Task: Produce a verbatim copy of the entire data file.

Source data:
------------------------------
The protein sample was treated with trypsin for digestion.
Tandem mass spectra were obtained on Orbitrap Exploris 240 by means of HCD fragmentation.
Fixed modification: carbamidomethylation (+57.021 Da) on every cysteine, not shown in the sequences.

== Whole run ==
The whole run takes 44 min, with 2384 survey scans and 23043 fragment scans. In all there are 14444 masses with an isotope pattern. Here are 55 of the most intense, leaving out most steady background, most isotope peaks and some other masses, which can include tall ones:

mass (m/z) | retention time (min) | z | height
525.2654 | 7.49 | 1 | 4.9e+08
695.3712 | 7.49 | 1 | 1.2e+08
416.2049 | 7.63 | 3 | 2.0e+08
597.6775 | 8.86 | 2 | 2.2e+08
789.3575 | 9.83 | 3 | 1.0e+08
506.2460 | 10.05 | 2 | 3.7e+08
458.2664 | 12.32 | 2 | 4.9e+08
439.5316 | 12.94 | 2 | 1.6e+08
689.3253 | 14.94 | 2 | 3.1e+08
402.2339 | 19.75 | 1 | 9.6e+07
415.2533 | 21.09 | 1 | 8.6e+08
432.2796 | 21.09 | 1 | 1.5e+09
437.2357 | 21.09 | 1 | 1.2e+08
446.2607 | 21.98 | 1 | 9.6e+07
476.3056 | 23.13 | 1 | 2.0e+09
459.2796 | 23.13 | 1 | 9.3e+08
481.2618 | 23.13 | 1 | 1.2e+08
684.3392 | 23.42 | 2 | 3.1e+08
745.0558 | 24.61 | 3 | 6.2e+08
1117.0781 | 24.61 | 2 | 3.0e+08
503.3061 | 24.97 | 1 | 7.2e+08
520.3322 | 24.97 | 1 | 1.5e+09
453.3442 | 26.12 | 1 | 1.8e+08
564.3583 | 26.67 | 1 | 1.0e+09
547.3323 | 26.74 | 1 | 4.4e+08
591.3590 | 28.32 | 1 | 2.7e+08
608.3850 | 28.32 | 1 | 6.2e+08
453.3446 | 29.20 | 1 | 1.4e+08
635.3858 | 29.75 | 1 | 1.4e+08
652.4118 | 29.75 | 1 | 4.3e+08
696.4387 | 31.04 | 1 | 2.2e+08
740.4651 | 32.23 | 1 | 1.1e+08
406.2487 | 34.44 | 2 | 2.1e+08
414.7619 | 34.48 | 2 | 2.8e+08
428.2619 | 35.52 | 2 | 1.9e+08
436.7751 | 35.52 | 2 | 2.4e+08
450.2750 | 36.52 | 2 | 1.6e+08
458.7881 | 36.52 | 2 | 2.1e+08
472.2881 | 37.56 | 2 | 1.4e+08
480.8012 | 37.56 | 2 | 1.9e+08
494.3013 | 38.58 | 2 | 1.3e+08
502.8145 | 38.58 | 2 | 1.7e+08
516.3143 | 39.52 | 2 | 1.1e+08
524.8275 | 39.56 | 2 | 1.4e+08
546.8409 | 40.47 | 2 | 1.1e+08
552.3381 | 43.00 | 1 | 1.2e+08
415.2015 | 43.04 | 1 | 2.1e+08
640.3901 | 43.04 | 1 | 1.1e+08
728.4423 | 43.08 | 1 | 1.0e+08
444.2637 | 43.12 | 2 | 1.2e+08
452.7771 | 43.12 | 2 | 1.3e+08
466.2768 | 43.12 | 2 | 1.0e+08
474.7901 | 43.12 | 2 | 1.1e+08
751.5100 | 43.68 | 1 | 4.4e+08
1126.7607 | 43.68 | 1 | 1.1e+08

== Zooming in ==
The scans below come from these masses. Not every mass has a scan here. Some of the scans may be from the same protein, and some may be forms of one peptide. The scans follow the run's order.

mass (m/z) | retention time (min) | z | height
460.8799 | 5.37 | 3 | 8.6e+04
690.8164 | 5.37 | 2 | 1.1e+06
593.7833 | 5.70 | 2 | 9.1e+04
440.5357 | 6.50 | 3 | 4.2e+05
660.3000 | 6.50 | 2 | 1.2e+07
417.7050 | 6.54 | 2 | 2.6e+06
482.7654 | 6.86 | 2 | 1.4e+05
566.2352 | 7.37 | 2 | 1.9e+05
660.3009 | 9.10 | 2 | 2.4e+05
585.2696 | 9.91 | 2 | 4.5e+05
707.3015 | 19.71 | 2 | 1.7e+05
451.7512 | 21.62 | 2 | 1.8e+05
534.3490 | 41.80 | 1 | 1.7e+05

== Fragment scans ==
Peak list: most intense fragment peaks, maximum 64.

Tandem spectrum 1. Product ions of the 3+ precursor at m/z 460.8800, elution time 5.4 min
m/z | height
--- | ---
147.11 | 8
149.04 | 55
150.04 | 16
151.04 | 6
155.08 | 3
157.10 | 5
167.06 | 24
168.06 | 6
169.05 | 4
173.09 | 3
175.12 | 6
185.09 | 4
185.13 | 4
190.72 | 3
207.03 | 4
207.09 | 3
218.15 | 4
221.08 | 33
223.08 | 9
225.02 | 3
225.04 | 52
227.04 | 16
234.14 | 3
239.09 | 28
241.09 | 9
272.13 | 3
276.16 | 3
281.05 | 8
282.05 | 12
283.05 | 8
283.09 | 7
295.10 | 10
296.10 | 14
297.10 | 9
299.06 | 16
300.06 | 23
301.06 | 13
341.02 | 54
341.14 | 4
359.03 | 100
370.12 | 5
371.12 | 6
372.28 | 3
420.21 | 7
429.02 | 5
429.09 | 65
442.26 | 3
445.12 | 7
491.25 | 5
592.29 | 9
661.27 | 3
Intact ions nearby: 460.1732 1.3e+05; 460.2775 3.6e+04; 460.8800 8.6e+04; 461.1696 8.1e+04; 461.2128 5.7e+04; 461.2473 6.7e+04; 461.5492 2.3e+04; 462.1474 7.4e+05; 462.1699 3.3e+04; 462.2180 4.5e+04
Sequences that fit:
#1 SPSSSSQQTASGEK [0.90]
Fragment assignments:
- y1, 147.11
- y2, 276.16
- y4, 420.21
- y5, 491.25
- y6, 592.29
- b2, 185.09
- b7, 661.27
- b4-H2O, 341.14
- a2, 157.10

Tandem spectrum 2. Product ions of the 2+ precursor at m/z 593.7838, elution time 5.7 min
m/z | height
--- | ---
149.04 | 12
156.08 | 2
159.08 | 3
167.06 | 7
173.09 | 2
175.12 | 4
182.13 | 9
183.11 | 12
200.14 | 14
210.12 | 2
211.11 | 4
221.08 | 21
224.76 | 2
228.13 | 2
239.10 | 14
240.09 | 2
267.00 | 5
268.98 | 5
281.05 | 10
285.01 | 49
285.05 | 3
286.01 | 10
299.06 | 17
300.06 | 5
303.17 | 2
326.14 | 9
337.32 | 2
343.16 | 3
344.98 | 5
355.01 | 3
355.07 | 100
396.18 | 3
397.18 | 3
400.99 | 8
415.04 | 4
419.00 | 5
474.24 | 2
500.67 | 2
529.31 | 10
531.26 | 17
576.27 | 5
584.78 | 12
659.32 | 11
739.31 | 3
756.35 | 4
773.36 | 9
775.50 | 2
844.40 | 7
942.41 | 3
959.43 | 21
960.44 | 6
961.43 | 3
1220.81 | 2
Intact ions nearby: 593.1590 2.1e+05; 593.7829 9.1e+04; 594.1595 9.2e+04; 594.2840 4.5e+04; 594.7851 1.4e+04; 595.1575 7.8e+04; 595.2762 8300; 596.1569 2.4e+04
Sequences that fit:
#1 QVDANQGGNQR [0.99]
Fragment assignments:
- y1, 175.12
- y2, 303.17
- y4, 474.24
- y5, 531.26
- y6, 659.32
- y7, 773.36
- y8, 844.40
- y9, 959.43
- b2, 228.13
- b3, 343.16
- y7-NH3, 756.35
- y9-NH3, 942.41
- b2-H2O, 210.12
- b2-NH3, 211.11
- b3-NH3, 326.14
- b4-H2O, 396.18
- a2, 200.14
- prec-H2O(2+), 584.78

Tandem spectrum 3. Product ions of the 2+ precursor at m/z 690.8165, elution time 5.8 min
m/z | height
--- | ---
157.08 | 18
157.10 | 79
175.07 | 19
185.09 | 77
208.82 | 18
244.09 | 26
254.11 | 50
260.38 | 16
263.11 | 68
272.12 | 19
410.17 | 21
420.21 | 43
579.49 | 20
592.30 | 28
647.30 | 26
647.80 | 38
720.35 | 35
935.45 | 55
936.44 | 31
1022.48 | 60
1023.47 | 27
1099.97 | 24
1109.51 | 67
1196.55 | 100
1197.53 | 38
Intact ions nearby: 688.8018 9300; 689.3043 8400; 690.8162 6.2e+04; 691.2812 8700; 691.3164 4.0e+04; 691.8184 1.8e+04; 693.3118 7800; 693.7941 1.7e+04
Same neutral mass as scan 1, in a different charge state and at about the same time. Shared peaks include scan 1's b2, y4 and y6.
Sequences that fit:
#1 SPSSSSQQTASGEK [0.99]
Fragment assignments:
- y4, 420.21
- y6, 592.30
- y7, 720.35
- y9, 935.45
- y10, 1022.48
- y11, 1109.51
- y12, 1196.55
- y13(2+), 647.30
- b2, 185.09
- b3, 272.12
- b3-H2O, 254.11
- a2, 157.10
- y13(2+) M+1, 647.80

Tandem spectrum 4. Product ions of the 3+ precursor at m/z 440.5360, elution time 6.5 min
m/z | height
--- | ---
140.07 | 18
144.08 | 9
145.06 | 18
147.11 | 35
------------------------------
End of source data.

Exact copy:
The protein sample was treated with trypsin for digestion.
Tandem mass spectra were obtained on Orbitrap Exploris 240 by means of HCD fragmentation.
Fixed modification: carbamidomethylation (+57.021 Da) on every cysteine, not shown in the sequences.

== Whole run ==
The whole run takes 44 min, with 2384 survey scans and 23043 fragment scans. In all there are 14444 masses with an isotope pattern. Here are 55 of the most intense, leaving out most steady background, most isotope peaks and some other masses, which can include tall ones:

mass (m/z) | retention time (min) | z | height
525.2654 | 7.49 | 1 | 4.9e+08
695.3712 | 7.49 | 1 | 1.2e+08
416.2049 | 7.63 | 3 | 2.0e+08
597.6775 | 8.86 | 2 | 2.2e+08
789.3575 | 9.83 | 3 | 1.0e+08
506.2460 | 10.05 | 2 | 3.7e+08
458.2664 | 12.32 | 2 | 4.9e+08
439.5316 | 12.94 | 2 | 1.6e+08
689.3253 | 14.94 | 2 | 3.1e+08
402.2339 | 19.75 | 1 | 9.6e+07
415.2533 | 21.09 | 1 | 8.6e+08
432.2796 | 21.09 | 1 | 1.5e+09
437.2357 | 21.09 | 1 | 1.2e+08
446.2607 | 21.98 | 1 | 9.6e+07
476.3056 | 23.13 | 1 | 2.0e+09
459.2796 | 23.13 | 1 | 9.3e+08
481.2618 | 23.13 | 1 | 1.2e+08
684.3392 | 23.42 | 2 | 3.1e+08
745.0558 | 24.61 | 3 | 6.2e+08
1117.0781 | 24.61 | 2 | 3.0e+08
503.3061 | 24.97 | 1 | 7.2e+08
520.3322 | 24.97 | 1 | 1.5e+09
453.3442 | 26.12 | 1 | 1.8e+08
564.3583 | 26.67 | 1 | 1.0e+09
547.3323 | 26.74 | 1 | 4.4e+08
591.3590 | 28.32 | 1 | 2.7e+08
608.3850 | 28.32 | 1 | 6.2e+08
453.3446 | 29.20 | 1 | 1.4e+08
635.3858 | 29.75 | 1 | 1.4e+08
652.4118 | 29.75 | 1 | 4.3e+08
696.4387 | 31.04 | 1 | 2.2e+08
740.4651 | 32.23 | 1 | 1.1e+08
406.2487 | 34.44 | 2 | 2.1e+08
414.7619 | 34.48 | 2 | 2.8e+08
428.2619 | 35.52 | 2 | 1.9e+08
436.7751 | 35.52 | 2 | 2.4e+08
450.2750 | 36.52 | 2 | 1.6e+08
458.7881 | 36.52 | 2 | 2.1e+08
472.2881 | 37.56 | 2 | 1.4e+08
480.8012 | 37.56 | 2 | 1.9e+08
494.3013 | 38.58 | 2 | 1.3e+08
502.8145 | 38.58 | 2 | 1.7e+08
516.3143 | 39.52 | 2 | 1.1e+08
524.8275 | 39.56 | 2 | 1.4e+08
546.8409 | 40.47 | 2 | 1.1e+08
552.3381 | 43.00 | 1 | 1.2e+08
415.2015 | 43.04 | 1 | 2.1e+08
640.3901 | 43.04 | 1 | 1.1e+08
728.4423 | 43.08 | 1 | 1.0e+08
444.2637 | 43.12 | 2 | 1.2e+08
452.7771 | 43.12 | 2 | 1.3e+08
466.2768 | 43.12 | 2 | 1.0e+08
474.7901 | 43.12 | 2 | 1.1e+08
751.5100 | 43.68 | 1 | 4.4e+08
1126.7607 | 43.68 | 1 | 1.1e+08

== Zooming in ==
The scans below come from these masses. Not every mass has a scan here. Some of the scans may be from the same protein, and some may be forms of one peptide. The scans follow the run's order.

mass (m/z) | retention time (min) | z | height
460.8799 | 5.37 | 3 | 8.6e+04
690.8164 | 5.37 | 2 | 1.1e+06
593.7833 | 5.70 | 2 | 9.1e+04
440.5357 | 6.50 | 3 | 4.2e+05
660.3000 | 6.50 | 2 | 1.2e+07
417.7050 | 6.54 | 2 | 2.6e+06
482.7654 | 6.86 | 2 | 1.4e+05
566.2352 | 7.37 | 2 | 1.9e+05
660.3009 | 9.10 | 2 | 2.4e+05
585.2696 | 9.91 | 2 | 4.5e+05
707.3015 | 19.71 | 2 | 1.7e+05
451.7512 | 21.62 | 2 | 1.8e+05
534.3490 | 41.80 | 1 | 1.7e+05

== Fragment scans ==
Peak list: most intense fragment peaks, maximum 64.

Tandem spectrum 1. Product ions of the 3+ precursor at m/z 460.8800, elution time 5.4 min
m/z | height
--- | ---
147.11 | 8
149.04 | 55
150.04 | 16
151.04 | 6
155.08 | 3
157.10 | 5
167.06 | 24
168.06 | 6
169.05 | 4
173.09 | 3
175.12 | 6
185.09 | 4
185.13 | 4
190.72 | 3
207.03 | 4
207.09 | 3
218.15 | 4
221.08 | 33
223.08 | 9
225.02 | 3
225.04 | 52
227.04 | 16
234.14 | 3
239.09 | 28
241.09 | 9
272.13 | 3
276.16 | 3
281.05 | 8
282.05 | 12
283.05 | 8
283.09 | 7
295.10 | 10
296.10 | 14
297.10 | 9
299.06 | 16
300.06 | 23
301.06 | 13
341.02 | 54
341.14 | 4
359.03 | 100
370.12 | 5
371.12 | 6
372.28 | 3
420.21 | 7
429.02 | 5
429.09 | 65
442.26 | 3
445.12 | 7
491.25 | 5
592.29 | 9
661.27 | 3
Intact ions nearby: 460.1732 1.3e+05; 460.2775 3.6e+04; 460.8800 8.6e+04; 461.1696 8.1e+04; 461.2128 5.7e+04; 461.2473 6.7e+04; 461.5492 2.3e+04; 462.1474 7.4e+05; 462.1699 3.3e+04; 462.2180 4.5e+04
Sequences that fit:
#1 SPSSSSQQTASGEK [0.90]
Fragment assignments:
- y1, 147.11
- y2, 276.16
- y4, 420.21
- y5, 491.25
- y6, 592.29
- b2, 185.09
- b7, 661.27
- b4-H2O, 341.14
- a2, 157.10

Tandem spectrum 2. Product ions of the 2+ precursor at m/z 593.7838, elution time 5.7 min
m/z | height
--- | ---
149.04 | 12
156.08 | 2
159.08 | 3
167.06 | 7
173.09 | 2
175.12 | 4
182.13 | 9
183.11 | 12
200.14 | 14
210.12 | 2
211.11 | 4
221.08 | 21
224.76 | 2
228.13 | 2
239.10 | 14
240.09 | 2
267.00 | 5
268.98 | 5
281.05 | 10
285.01 | 49
285.05 | 3
286.01 | 10
299.06 | 17
300.06 | 5
303.17 | 2
326.14 | 9
337.32 | 2
343.16 | 3
344.98 | 5
355.01 | 3
355.07 | 100
396.18 | 3
397.18 | 3
400.99 | 8
415.04 | 4
419.00 | 5
474.24 | 2
500.67 | 2
529.31 | 10
531.26 | 17
576.27 | 5
584.78 | 12
659.32 | 11
739.31 | 3
756.35 | 4
773.36 | 9
775.50 | 2
844.40 | 7
942.41 | 3
959.43 | 21
960.44 | 6
961.43 | 3
1220.81 | 2
Intact ions nearby: 593.1590 2.1e+05; 593.7829 9.1e+04; 594.1595 9.2e+04; 594.2840 4.5e+04; 594.7851 1.4e+04; 595.1575 7.8e+04; 595.2762 8300; 596.1569 2.4e+04
Sequences that fit:
#1 QVDANQGGNQR [0.99]
Fragment assignments:
- y1, 175.12
- y2, 303.17
- y4, 474.24
- y5, 531.26
- y6, 659.32
- y7, 773.36
- y8, 844.40
- y9, 959.43
- b2, 228.13
- b3, 343.16
- y7-NH3, 756.35
- y9-NH3, 942.41
- b2-H2O, 210.12
- b2-NH3, 211.11
- b3-NH3, 326.14
- b4-H2O, 396.18
- a2, 200.14
- prec-H2O(2+), 584.78

Tandem spectrum 3. Product ions of the 2+ precursor at m/z 690.8165, elution time 5.8 min
m/z | height
--- | ---
157.08 | 18
157.10 | 79
175.07 | 19
185.09 | 77
208.82 | 18
244.09 | 26
254.11 | 50
260.38 | 16
263.11 | 68
272.12 | 19
410.17 | 21
420.21 | 43
579.49 | 20
592.30 | 28
647.30 | 26
647.80 | 38
720.35 | 35
935.45 | 55
936.44 | 31
1022.48 | 60
1023.47 | 27
1099.97 | 24
1109.51 | 67
1196.55 | 100
1197.53 | 38
Intact ions nearby: 688.8018 9300; 689.3043 8400; 690.8162 6.2e+04; 691.2812 8700; 691.3164 4.0e+04; 691.8184 1.8e+04; 693.3118 7800; 693.7941 1.7e+04
Same neutral mass as scan 1, in a different charge state and at about the same time. Shared peaks include scan 1's b2, y4 and y6.
Sequences that fit:
#1 SPSSSSQQTASGEK [0.99]
Fragment assignments:
- y4, 420.21
- y6, 592.30
- y7, 720.35
- y9, 935.45
- y10, 1022.48
- y11, 1109.51
- y12, 1196.55
- y13(2+), 647.30
- b2, 185.09
- b3, 272.12
- b3-H2O, 254.11
- a2, 157.10
- y13(2+) M+1, 647.80

Tandem spectrum 4. Product ions of the 3+ precursor at m/z 440.5360, elution time 6.5 min
m/z | height
--- | ---
140.07 | 18
144.08 | 9
145.06 | 18
147.11 | 35